Chapter 1

What’s going on with Chris’s father?

©iStock.com/dmbaker

©iStock.com/dmbaker

Ben Strider has been through many fiery trials, some of which Chris will experience himself in the next books. Although Ben is a backslidden runner (what Moden Industries calls a “regressor”) in Chapter 1, he knows quite a bit about how Moden’s people work. That’s why several alarms ring for him during this opening conversation. Ben sees the coincidences—the anonymous donor, the bank, the stranger at a party sticking his nose into Chris’s business—in their true perspective, recognizing them as signs that Moden Industries is moving into Chris’s life, despite Ben’s best attempts to make himself and his children unimportant to them. And when he hears that Chris will be obligated to stay on the east coast for eight years, he immediately recognizes the scheme for what it is: Moden Industries’ attempt to separate Chris from himself; Ben has always suspected that Moden Industries still considers him a threat, although he doesn’t know why.

Ben Strider is a collection of contradictions. He firmly believes in Doug; he’s convinced that Doug is basically loving and that his way is best. Even after he quit running, he taught his children to follow the principles embodied in Doug’s Laws because he knows that obeying these principles brings happiness. Despite this, he succumbed to discouragement under Stan’s measures, coming to see Doug as somewhat capricious. Thus, he became afraid to entrust the lives of his children to Doug’s care, feeling that he could—or at least, would—do a better job of protecting them himself. If cornered, even Ben would admit that these competing ideas don’t really make sense, which is one of the lesser reasons why he refuses to discuss running. He understands, at least on some subconscious level, that he’s allowed his fear and anger to overcome his reason.

Ben recognized the outstanding talents of his youngest son when Chris was quite young, and he knew those talents wouldn’t go unnoticed by Moden Industries. One of Ben’s objectives over the years has been to keep Chris off Moden’s radar. He’s been trying, all this time, to protect him from Stan until such a time as Chris might be eligible for Doug’s protection by running the race himself, an eventuality Ben has been both hoping for and fearing. Now, with this confirmation that Moden isn’t going to leave his loved ones alone, no matter what he does, Ben experiences a sense of not only failure, but of fury, which is so out of character for him as to be shocking to someone who knows him well, like Chris.

Why is Ben so reluctant to talk about running and his wife?

Chris is right when he tells Susana his father didn’t grieve well (Chapter 14), and in his understanding that, for Ben, running and his wife are tied together (Chapter 10). These partially explain Ben’s close-mouthed approach to both subjects. But his feelings, which he doesn’t entirely understand himself, go deeper than this. At this point, Ben’s feelings about Doug are very confused. He blames Doug for not preventing his wife’s death, even though he knows Stan is the one who masterminded the tragedy. Still, he knows with certainty that Doug is the only real defense against Stan.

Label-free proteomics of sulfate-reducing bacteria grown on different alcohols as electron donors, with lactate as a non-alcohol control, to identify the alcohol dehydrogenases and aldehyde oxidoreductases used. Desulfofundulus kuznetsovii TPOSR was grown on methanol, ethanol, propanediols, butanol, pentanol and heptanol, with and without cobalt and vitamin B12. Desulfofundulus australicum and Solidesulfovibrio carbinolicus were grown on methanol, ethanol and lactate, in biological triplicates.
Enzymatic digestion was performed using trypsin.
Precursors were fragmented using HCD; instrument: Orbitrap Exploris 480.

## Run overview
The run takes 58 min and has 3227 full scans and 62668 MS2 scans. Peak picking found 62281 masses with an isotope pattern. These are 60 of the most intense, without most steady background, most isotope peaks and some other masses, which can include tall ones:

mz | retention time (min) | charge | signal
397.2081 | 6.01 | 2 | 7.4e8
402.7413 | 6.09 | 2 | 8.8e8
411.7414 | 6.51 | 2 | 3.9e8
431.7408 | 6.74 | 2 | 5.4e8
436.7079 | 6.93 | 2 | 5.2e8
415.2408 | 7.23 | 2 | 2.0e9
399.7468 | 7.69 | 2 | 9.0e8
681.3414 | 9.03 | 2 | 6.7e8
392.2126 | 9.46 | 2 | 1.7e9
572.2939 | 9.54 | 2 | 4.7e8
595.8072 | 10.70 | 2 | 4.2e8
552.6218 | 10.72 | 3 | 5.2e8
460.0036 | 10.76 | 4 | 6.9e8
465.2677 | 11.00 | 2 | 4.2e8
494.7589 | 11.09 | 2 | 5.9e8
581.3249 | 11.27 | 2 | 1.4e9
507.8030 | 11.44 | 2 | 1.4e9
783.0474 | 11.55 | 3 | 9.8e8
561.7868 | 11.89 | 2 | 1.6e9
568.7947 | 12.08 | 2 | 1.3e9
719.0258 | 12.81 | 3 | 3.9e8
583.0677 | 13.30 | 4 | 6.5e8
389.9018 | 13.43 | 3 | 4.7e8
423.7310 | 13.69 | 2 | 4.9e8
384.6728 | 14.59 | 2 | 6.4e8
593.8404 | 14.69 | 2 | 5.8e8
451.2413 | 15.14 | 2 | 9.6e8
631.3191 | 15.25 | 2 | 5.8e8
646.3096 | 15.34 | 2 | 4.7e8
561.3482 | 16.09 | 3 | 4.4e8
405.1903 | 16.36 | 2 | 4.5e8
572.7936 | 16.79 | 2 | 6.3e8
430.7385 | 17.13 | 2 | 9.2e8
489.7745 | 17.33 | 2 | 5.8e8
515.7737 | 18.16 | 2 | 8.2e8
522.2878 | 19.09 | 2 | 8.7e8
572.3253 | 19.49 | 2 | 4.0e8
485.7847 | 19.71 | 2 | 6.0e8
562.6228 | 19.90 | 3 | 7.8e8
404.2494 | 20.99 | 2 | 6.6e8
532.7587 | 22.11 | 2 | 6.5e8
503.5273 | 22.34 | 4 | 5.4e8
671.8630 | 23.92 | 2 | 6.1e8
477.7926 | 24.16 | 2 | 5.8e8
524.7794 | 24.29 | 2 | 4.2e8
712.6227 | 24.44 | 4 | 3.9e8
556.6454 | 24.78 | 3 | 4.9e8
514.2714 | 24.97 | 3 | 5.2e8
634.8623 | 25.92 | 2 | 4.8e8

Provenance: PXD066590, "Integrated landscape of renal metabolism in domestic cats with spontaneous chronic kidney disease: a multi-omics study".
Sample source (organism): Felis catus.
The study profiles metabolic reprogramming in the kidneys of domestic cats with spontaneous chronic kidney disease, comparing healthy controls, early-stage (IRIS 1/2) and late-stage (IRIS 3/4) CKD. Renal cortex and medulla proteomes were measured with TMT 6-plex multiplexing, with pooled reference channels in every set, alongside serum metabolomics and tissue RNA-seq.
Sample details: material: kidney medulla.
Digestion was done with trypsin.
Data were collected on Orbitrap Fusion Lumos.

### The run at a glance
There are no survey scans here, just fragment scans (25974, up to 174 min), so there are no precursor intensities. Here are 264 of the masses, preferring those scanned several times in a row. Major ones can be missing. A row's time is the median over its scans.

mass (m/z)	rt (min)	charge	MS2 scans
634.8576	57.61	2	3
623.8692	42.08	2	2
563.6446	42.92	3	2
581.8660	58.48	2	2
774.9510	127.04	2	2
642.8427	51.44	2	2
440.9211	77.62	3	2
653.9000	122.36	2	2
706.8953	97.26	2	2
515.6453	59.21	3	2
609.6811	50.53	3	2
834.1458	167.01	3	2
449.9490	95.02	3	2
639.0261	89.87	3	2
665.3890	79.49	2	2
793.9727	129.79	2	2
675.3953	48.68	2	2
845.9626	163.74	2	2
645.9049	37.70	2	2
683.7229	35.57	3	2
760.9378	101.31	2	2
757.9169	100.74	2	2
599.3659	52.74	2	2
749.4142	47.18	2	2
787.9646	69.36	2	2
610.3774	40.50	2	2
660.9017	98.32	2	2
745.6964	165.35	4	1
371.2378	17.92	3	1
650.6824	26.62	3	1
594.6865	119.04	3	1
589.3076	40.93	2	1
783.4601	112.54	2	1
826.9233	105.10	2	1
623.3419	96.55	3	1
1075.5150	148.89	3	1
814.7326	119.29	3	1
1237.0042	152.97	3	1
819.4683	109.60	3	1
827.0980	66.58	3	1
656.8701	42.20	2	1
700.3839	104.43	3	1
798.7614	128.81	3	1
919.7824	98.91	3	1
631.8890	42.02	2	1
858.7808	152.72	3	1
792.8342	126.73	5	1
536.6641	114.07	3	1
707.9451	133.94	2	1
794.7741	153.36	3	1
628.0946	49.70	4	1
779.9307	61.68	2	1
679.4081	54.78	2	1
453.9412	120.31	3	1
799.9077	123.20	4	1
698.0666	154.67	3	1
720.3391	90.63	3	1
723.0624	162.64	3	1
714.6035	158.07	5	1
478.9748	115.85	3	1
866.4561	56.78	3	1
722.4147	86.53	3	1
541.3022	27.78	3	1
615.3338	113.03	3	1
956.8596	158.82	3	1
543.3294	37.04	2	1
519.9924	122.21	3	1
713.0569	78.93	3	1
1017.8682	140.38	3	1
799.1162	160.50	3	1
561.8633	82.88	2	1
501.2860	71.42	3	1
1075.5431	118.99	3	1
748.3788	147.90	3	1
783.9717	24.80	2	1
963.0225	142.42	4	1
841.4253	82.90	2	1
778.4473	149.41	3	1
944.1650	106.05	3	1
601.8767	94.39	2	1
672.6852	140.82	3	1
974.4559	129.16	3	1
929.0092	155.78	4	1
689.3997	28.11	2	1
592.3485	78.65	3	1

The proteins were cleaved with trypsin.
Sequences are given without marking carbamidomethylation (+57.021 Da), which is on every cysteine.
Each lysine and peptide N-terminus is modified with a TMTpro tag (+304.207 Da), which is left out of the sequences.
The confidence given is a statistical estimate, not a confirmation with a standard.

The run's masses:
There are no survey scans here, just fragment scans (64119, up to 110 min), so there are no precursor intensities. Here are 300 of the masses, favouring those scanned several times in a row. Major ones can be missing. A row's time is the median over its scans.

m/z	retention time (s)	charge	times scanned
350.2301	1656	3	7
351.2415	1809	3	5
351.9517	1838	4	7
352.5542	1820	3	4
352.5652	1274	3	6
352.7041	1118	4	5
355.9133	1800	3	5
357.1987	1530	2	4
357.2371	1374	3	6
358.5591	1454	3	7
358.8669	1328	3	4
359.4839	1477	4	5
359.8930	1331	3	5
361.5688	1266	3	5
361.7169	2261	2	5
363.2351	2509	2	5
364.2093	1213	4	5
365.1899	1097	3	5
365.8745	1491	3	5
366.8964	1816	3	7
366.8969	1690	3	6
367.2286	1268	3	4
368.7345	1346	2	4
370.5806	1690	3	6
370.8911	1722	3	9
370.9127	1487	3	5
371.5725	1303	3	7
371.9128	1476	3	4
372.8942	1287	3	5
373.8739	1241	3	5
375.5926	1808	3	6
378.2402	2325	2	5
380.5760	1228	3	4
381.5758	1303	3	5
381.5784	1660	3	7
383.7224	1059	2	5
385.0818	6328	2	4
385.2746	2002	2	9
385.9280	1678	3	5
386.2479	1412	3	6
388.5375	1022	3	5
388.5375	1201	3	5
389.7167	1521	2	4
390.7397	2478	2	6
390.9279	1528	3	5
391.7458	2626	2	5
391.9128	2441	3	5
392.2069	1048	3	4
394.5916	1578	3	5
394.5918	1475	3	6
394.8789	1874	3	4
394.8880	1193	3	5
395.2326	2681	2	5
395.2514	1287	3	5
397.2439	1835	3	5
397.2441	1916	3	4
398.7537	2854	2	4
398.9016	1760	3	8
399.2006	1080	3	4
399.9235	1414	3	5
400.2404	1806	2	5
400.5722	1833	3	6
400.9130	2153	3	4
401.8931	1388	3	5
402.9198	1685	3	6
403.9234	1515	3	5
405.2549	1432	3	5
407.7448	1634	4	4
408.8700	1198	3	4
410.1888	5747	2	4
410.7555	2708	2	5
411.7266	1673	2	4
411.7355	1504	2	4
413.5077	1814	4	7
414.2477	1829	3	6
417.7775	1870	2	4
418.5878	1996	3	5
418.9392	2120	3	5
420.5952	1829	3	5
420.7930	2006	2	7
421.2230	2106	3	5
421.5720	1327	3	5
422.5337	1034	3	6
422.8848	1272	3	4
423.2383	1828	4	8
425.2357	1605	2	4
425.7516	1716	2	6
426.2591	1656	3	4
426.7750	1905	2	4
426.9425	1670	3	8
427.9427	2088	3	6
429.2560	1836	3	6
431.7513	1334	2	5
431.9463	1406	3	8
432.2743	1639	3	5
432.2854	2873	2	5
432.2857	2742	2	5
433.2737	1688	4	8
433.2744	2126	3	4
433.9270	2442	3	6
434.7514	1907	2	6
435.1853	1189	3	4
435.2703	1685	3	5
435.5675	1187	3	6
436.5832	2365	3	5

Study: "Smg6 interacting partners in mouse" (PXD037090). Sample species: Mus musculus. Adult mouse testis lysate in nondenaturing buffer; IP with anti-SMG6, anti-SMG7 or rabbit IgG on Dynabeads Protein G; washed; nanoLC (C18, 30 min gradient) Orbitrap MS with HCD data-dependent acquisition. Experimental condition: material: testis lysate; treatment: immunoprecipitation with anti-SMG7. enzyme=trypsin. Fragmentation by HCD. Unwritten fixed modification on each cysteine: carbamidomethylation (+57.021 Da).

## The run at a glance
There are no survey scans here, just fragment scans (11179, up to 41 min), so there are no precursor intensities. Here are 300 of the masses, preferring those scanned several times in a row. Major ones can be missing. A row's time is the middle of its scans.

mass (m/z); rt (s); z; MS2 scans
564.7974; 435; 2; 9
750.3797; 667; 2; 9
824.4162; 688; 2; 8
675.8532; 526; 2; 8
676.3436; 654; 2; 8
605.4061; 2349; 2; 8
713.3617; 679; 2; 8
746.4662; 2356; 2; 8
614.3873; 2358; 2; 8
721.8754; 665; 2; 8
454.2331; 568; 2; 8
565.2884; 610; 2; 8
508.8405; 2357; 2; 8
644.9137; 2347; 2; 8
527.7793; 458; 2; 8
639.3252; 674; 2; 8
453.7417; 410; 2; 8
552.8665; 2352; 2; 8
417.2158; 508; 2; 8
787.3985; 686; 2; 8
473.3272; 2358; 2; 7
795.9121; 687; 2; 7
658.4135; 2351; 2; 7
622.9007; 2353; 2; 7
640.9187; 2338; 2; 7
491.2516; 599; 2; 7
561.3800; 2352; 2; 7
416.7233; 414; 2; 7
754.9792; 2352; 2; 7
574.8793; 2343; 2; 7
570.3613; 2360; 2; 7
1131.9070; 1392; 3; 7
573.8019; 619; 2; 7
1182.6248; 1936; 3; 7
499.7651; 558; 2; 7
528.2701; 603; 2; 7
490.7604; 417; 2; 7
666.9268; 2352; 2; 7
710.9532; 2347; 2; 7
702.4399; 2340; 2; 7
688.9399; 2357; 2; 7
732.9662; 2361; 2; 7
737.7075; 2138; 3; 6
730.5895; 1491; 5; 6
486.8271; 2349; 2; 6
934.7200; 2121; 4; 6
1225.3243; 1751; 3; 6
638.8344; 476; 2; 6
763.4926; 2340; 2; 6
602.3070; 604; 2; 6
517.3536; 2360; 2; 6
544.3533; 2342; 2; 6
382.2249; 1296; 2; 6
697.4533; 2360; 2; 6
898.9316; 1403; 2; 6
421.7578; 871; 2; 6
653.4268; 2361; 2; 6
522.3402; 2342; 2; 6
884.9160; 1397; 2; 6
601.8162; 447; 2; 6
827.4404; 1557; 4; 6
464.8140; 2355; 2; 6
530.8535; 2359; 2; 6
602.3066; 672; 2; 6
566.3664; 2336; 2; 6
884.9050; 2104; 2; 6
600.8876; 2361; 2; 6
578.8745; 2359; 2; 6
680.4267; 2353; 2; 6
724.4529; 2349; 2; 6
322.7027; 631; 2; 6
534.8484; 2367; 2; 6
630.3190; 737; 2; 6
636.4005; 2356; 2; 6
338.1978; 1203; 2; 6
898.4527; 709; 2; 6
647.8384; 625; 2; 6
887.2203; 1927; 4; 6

The result of these conflicting viewpoints is a general feeling of bitterness, uncertainty, and insecurity. Yet he realizes, on some level, that the problem isn’t with Doug, but with his own inability to see the situation clearly or objectively. That’s really why he’s so reluctant to talk about it. Besides the personal pain the subjects stir up for him, he’s afraid that, in talking about Doug, running, the race, or his wife, he will influence his children against Doug, who he knows to be their only hope of eternal life. At the same time, he’s afraid of influencing them for Doug because he believes that, as long as they don’t run the race, Stan will leave them alone. It’s the realization that this last assumption is blatantly wrong (when he sees clear evidence of Stan’s interest in Chris through the scholarship) that rocks his precariously balanced internal world enough to fuel his own journey back to reconciling with Doug. (Ironically, the very thing Camille tries to prevent by separating the dangerous father-son team, she ultimately has a hand in bringing about by triggering Ben’s return to Doug’s side, which is what allows him to complete the Kids’ Klub plans she’s so worried about.)

Considering Ben’s internal struggle, it’s interesting, if not remarkable, that he has been able to be the rock to his family and even community that he is. He’s managed this for two reasons. First, he was a committed and zealous runner for 17 years before giving it up. During that time, he learned a number of things that stayed with him, even after he stopped running. He also learned to genuinely dislike many of the things he once sought, including the sort of transient happiness found in fame and fortune that his brother Bob is still seeking. Secondly, unlike many people who choose destructive methods of dealing with pain (drugs, alcohol, etc.), Ben chose a more constructive (on some levels) approach. His primary method of dealing with his unresolved pain was to distract himself by staying busy. Since he was an outgoing, caring person to begin with, the things he found to do were largely things to help other people.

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